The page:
Niels Arden Oplev received near unanimous raves for his original take on The Girl With The Dragon Tattoo so it makes sense that his first film in English would be a complicated tale of vengeance. Dead Man Down, written by Fringe’s J.H. Wyman focuses on Viktor, right-hand man of crime boss Alphonse and Beatrice, the scarred victim of a drunk driver who lives with her nearly deaf mother. Viktor and Beatrice’s is the central relationship and a most unorthodox courtship.
We first see Viktor (Colin Farrell) accompanying Alphonse (Terrence Howard) on a raid of Jamaican drug smugglers. It seems that Alphonse has had one of Alphonse’s lieutenants, Pauley, killed and stuffed in a freezer. During and immediately after the raid, we learn that Viktor has become good friends with another of Alphonse’s men, Darcy (Dominic Cooper), and watch as he and Beatrice (Noomi Rapace) share shy glances and awkward waves from their facing apartments in neighboring buildings.
We also see that Alphonse has been receiving envelopes with photos of himself with the eyes scratched out – and that he believed these letters, along with the death of the unfortunate Pauley had been the fault of the ambitious Jamaican we met earlier – an idea negated during a lunch meeting between Alphonse and a sleepy-eyed, lethal gent named Lon Gordon (Armand Assante), where he received a note that undercuts the ‘proof’ he had of the Jamaican’s duplicity.
By now, we’ve also learned that Viktor is behind Alphonse’s terrorization – and why. And it’s a very good reason. At the same time, we’ve learned why Beatrice has shown an interest in her neighbor – which comes back to why Viktor has been terrorizing Alphonse in an indirect way. His actions lead her to blackmail him to kill the man who ruined not just her face, but her life – she was a beautician before the accident and now despite the scarring on her face not seeming too awful, the damage is so deep that she cannot even smile without it hurting.
At first, as with Viktor’s seeming allegiance to Alphonse, Darcy seems like just another guy in Alphonse’s mob, but he’s much brighter than we – or anyone – might expect and seems likely to track down Pauley’s killer.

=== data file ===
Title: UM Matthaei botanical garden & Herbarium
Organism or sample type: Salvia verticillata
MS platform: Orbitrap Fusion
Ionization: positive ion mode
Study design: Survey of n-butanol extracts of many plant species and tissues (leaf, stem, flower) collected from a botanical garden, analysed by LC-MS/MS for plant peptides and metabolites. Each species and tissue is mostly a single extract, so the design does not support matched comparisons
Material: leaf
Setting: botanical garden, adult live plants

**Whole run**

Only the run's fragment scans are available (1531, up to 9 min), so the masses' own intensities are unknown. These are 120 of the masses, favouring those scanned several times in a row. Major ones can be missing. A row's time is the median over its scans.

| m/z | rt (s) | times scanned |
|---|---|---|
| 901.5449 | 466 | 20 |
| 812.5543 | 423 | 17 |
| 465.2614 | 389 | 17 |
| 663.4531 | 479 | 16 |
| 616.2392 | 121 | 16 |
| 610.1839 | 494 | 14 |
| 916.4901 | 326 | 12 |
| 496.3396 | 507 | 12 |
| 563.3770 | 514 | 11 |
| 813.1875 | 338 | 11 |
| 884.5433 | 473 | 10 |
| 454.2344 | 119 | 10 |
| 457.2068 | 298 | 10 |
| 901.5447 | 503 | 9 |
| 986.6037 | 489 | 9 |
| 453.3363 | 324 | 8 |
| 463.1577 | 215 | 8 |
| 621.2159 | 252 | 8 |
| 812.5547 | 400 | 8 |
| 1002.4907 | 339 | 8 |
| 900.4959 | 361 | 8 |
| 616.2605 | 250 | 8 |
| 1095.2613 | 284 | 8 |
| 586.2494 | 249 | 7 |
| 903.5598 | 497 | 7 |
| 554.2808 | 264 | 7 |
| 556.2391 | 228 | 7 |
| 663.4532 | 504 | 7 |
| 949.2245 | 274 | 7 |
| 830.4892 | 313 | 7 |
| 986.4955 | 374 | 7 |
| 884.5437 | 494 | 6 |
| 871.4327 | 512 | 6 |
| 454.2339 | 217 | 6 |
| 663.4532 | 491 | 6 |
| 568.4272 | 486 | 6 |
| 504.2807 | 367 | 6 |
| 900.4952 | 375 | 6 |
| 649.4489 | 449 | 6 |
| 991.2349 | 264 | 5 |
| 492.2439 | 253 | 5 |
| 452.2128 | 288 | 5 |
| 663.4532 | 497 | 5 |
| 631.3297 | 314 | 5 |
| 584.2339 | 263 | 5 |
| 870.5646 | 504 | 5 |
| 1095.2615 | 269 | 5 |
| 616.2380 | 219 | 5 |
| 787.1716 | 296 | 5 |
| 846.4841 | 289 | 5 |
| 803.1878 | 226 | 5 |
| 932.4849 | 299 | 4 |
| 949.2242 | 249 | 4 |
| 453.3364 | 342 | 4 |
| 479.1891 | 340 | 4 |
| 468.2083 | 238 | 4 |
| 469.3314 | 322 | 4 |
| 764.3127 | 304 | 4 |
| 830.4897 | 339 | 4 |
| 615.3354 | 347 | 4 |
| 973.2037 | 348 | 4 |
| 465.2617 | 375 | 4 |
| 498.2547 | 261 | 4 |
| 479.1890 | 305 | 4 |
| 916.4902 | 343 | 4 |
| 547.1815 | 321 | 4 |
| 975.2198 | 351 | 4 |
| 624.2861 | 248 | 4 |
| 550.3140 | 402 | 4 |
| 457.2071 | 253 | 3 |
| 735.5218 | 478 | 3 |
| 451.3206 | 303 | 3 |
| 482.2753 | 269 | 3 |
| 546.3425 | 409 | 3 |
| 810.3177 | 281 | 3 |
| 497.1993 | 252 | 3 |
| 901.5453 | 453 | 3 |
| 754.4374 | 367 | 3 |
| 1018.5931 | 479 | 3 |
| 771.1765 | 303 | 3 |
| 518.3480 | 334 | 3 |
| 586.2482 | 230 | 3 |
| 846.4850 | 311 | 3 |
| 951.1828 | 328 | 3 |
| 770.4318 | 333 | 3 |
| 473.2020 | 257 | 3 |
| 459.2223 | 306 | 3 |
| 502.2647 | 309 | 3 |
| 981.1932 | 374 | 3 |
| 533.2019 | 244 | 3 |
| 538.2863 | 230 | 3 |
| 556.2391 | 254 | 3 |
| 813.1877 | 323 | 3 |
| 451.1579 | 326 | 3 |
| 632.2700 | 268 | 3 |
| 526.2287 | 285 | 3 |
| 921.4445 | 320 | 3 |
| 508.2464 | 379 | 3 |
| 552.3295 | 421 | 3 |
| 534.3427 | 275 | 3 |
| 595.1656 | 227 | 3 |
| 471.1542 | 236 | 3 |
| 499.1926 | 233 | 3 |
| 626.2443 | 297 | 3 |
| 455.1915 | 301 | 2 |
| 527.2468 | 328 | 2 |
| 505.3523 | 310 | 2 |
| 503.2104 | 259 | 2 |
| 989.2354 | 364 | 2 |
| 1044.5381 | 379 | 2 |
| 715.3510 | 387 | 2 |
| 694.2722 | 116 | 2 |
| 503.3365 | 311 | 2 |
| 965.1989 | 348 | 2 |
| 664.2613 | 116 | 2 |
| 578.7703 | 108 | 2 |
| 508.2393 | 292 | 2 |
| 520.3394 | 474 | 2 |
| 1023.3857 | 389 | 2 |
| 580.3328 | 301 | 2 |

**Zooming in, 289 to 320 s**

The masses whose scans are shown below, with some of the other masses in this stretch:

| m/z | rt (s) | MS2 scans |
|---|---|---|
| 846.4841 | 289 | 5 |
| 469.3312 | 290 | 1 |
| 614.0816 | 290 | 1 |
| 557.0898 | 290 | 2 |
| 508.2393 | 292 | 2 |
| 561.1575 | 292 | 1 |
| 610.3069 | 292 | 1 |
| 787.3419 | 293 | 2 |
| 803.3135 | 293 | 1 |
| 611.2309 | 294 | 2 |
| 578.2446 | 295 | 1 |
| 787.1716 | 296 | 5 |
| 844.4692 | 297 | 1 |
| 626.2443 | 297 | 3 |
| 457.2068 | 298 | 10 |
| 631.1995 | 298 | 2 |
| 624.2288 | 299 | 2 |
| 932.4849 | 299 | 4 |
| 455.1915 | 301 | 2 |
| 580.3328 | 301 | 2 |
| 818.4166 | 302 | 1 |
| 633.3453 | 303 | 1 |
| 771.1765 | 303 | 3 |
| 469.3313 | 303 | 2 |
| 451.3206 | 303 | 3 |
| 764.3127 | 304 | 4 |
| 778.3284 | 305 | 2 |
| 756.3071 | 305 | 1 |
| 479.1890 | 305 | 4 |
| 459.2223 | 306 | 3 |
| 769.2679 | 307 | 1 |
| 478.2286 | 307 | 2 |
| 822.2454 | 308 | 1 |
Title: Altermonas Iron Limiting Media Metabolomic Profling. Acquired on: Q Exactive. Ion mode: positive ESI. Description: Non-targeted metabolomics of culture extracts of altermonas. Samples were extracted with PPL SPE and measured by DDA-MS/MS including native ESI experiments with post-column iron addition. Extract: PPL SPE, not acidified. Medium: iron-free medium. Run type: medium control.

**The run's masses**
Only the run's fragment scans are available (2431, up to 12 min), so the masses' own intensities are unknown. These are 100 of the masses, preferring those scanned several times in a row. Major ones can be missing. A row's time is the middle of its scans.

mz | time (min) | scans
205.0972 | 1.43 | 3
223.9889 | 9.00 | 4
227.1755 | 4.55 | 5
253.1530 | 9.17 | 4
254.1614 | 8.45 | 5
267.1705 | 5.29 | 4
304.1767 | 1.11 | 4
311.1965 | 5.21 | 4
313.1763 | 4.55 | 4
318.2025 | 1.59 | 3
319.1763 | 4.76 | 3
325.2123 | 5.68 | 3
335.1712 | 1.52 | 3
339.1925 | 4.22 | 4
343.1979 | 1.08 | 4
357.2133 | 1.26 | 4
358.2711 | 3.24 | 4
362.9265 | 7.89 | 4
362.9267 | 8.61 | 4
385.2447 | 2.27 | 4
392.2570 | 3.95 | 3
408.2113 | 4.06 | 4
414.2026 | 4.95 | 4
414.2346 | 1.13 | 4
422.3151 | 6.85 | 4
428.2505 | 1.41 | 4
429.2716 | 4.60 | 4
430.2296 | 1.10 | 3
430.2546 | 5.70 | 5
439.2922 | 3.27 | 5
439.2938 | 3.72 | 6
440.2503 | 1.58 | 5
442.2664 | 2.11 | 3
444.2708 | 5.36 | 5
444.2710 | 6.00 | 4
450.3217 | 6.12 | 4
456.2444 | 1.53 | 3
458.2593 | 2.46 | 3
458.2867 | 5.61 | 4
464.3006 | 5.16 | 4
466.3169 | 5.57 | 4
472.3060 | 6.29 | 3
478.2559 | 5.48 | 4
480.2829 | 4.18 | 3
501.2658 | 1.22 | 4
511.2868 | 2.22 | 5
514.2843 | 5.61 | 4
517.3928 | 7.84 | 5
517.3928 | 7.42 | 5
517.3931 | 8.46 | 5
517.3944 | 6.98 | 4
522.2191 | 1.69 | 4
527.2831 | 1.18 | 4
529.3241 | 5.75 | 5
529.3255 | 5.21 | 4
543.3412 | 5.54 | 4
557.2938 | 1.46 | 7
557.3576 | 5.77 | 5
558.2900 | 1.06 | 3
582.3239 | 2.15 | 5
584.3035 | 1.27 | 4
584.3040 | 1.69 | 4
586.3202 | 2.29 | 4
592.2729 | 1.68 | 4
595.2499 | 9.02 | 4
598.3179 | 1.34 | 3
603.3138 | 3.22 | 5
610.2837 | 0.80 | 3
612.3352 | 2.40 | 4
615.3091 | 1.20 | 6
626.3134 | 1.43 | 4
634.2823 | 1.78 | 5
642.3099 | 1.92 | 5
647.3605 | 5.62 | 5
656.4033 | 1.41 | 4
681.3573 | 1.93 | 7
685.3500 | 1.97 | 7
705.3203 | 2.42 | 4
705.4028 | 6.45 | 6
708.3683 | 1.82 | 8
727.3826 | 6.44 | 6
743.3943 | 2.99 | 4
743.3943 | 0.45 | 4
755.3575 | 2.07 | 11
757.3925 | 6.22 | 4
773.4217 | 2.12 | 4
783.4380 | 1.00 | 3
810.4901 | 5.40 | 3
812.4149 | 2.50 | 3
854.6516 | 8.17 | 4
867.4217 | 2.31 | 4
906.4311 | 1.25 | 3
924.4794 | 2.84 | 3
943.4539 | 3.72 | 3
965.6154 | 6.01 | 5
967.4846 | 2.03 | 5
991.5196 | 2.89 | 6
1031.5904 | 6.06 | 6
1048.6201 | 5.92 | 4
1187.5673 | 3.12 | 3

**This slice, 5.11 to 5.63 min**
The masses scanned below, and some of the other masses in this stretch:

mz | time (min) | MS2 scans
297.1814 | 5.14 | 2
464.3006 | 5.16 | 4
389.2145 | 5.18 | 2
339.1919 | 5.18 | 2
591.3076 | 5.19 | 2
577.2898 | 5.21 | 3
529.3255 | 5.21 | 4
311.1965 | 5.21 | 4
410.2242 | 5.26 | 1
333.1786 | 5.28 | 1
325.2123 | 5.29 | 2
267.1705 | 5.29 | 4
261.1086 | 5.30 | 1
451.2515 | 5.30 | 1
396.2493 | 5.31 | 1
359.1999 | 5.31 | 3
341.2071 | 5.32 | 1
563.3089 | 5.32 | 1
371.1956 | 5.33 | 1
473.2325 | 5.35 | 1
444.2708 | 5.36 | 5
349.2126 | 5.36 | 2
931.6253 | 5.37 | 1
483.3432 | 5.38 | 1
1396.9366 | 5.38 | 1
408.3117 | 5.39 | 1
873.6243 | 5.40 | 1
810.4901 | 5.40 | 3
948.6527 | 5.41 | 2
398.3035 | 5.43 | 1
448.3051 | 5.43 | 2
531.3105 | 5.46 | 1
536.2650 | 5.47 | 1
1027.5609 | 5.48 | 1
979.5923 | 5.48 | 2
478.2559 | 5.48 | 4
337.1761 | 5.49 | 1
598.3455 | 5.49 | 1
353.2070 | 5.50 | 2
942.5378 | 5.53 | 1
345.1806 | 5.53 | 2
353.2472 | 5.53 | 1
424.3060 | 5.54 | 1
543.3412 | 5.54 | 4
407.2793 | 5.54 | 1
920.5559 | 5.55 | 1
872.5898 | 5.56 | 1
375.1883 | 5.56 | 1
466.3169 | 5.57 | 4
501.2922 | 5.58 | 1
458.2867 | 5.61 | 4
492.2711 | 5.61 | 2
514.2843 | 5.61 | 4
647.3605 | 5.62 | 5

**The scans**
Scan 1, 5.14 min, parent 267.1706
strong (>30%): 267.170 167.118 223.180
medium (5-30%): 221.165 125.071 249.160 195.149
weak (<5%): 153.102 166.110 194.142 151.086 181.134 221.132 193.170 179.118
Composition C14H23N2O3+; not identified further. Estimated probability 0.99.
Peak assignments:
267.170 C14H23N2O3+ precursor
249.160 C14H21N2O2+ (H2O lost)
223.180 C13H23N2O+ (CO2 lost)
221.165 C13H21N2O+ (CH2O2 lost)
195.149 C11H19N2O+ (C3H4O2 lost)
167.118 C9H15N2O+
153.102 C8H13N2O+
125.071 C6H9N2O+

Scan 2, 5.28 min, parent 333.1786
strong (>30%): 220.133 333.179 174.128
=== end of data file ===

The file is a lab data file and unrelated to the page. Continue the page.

So, like The Girl With The Dragon Tattoo, Dead Man Down is a dark, twisty tale vengeance. Wyman, however, is no Steig Larsson, so the script doesn’t quite have the same character depth, or edge. As a result, Oplev has a bit less to work with. Still, the result is fascinating.
Oplev uses a similar palette to Girl, minus the snow – greys, blacks, greens, dark blues – with the result that there is a certain wintery sensibility to the proceedings even though it’s set in warmer weather. Oplev keeps the pace at just a hair above deliberate until the final shootout – a confrontation that was never in Viktor’s plans, but may necessary by his unexpected feelings for Beatrice. Even so, the finale seems like it might have been grafted on from a slightly different movie (which may actually be Wyman and Oplev’s design here – that possibility can’t be discounted).
Farrell and Rapace have adequate enough chemistry, but the focus is more on how their characters are driven by their rage and loss – and desperation, as they unwillingly begin to find something in each other that, maybe, they were sure they’d lost forever.
Howard makes a gregariously lethal bad guy. He’s a powder keg, but one that explodes in its own time – when it’s ready. Unfortunately, he can be led by one cleverer than himself, hence the misunderstanding that opens the film.
Cooper’s Darcy is a good guy in a bad racket. He wants to get ahead because he’s got a wife and daughter. His friendship with Viktor may have begun under Viktor’s false pretences, but it has become real and, like most everything else in the film, complicated.
Beatrice is a damaged flower. Plagued by a group of kids who call her ‘Monster’ (one of whom seems to have scratched the word into her door), she only really comes to life when she’s with her mother, Valentine (Isabelle Huppert) – though Viktor is definitely having a similar effect on her as the film progresses. Rapace gets her delicacy, but also her rage and determination. When it comes down to it, she’s smart enough, and brave enough, to act to save her life.
Huppert steals every scene she’s in, breathing life into every moment – though her deafness is seemingly intermittent (unless her peripheral vision is good enough to read lips from off to the side).
Dead Man Down is definitely ambitiously told but it’s definitely a bit too complex for its story and the finale is somewhat at odds with the rest of the film. However, it’s very skilfully done and the likability of the main cast is enough to keep it from sagging under the weight of its complexity.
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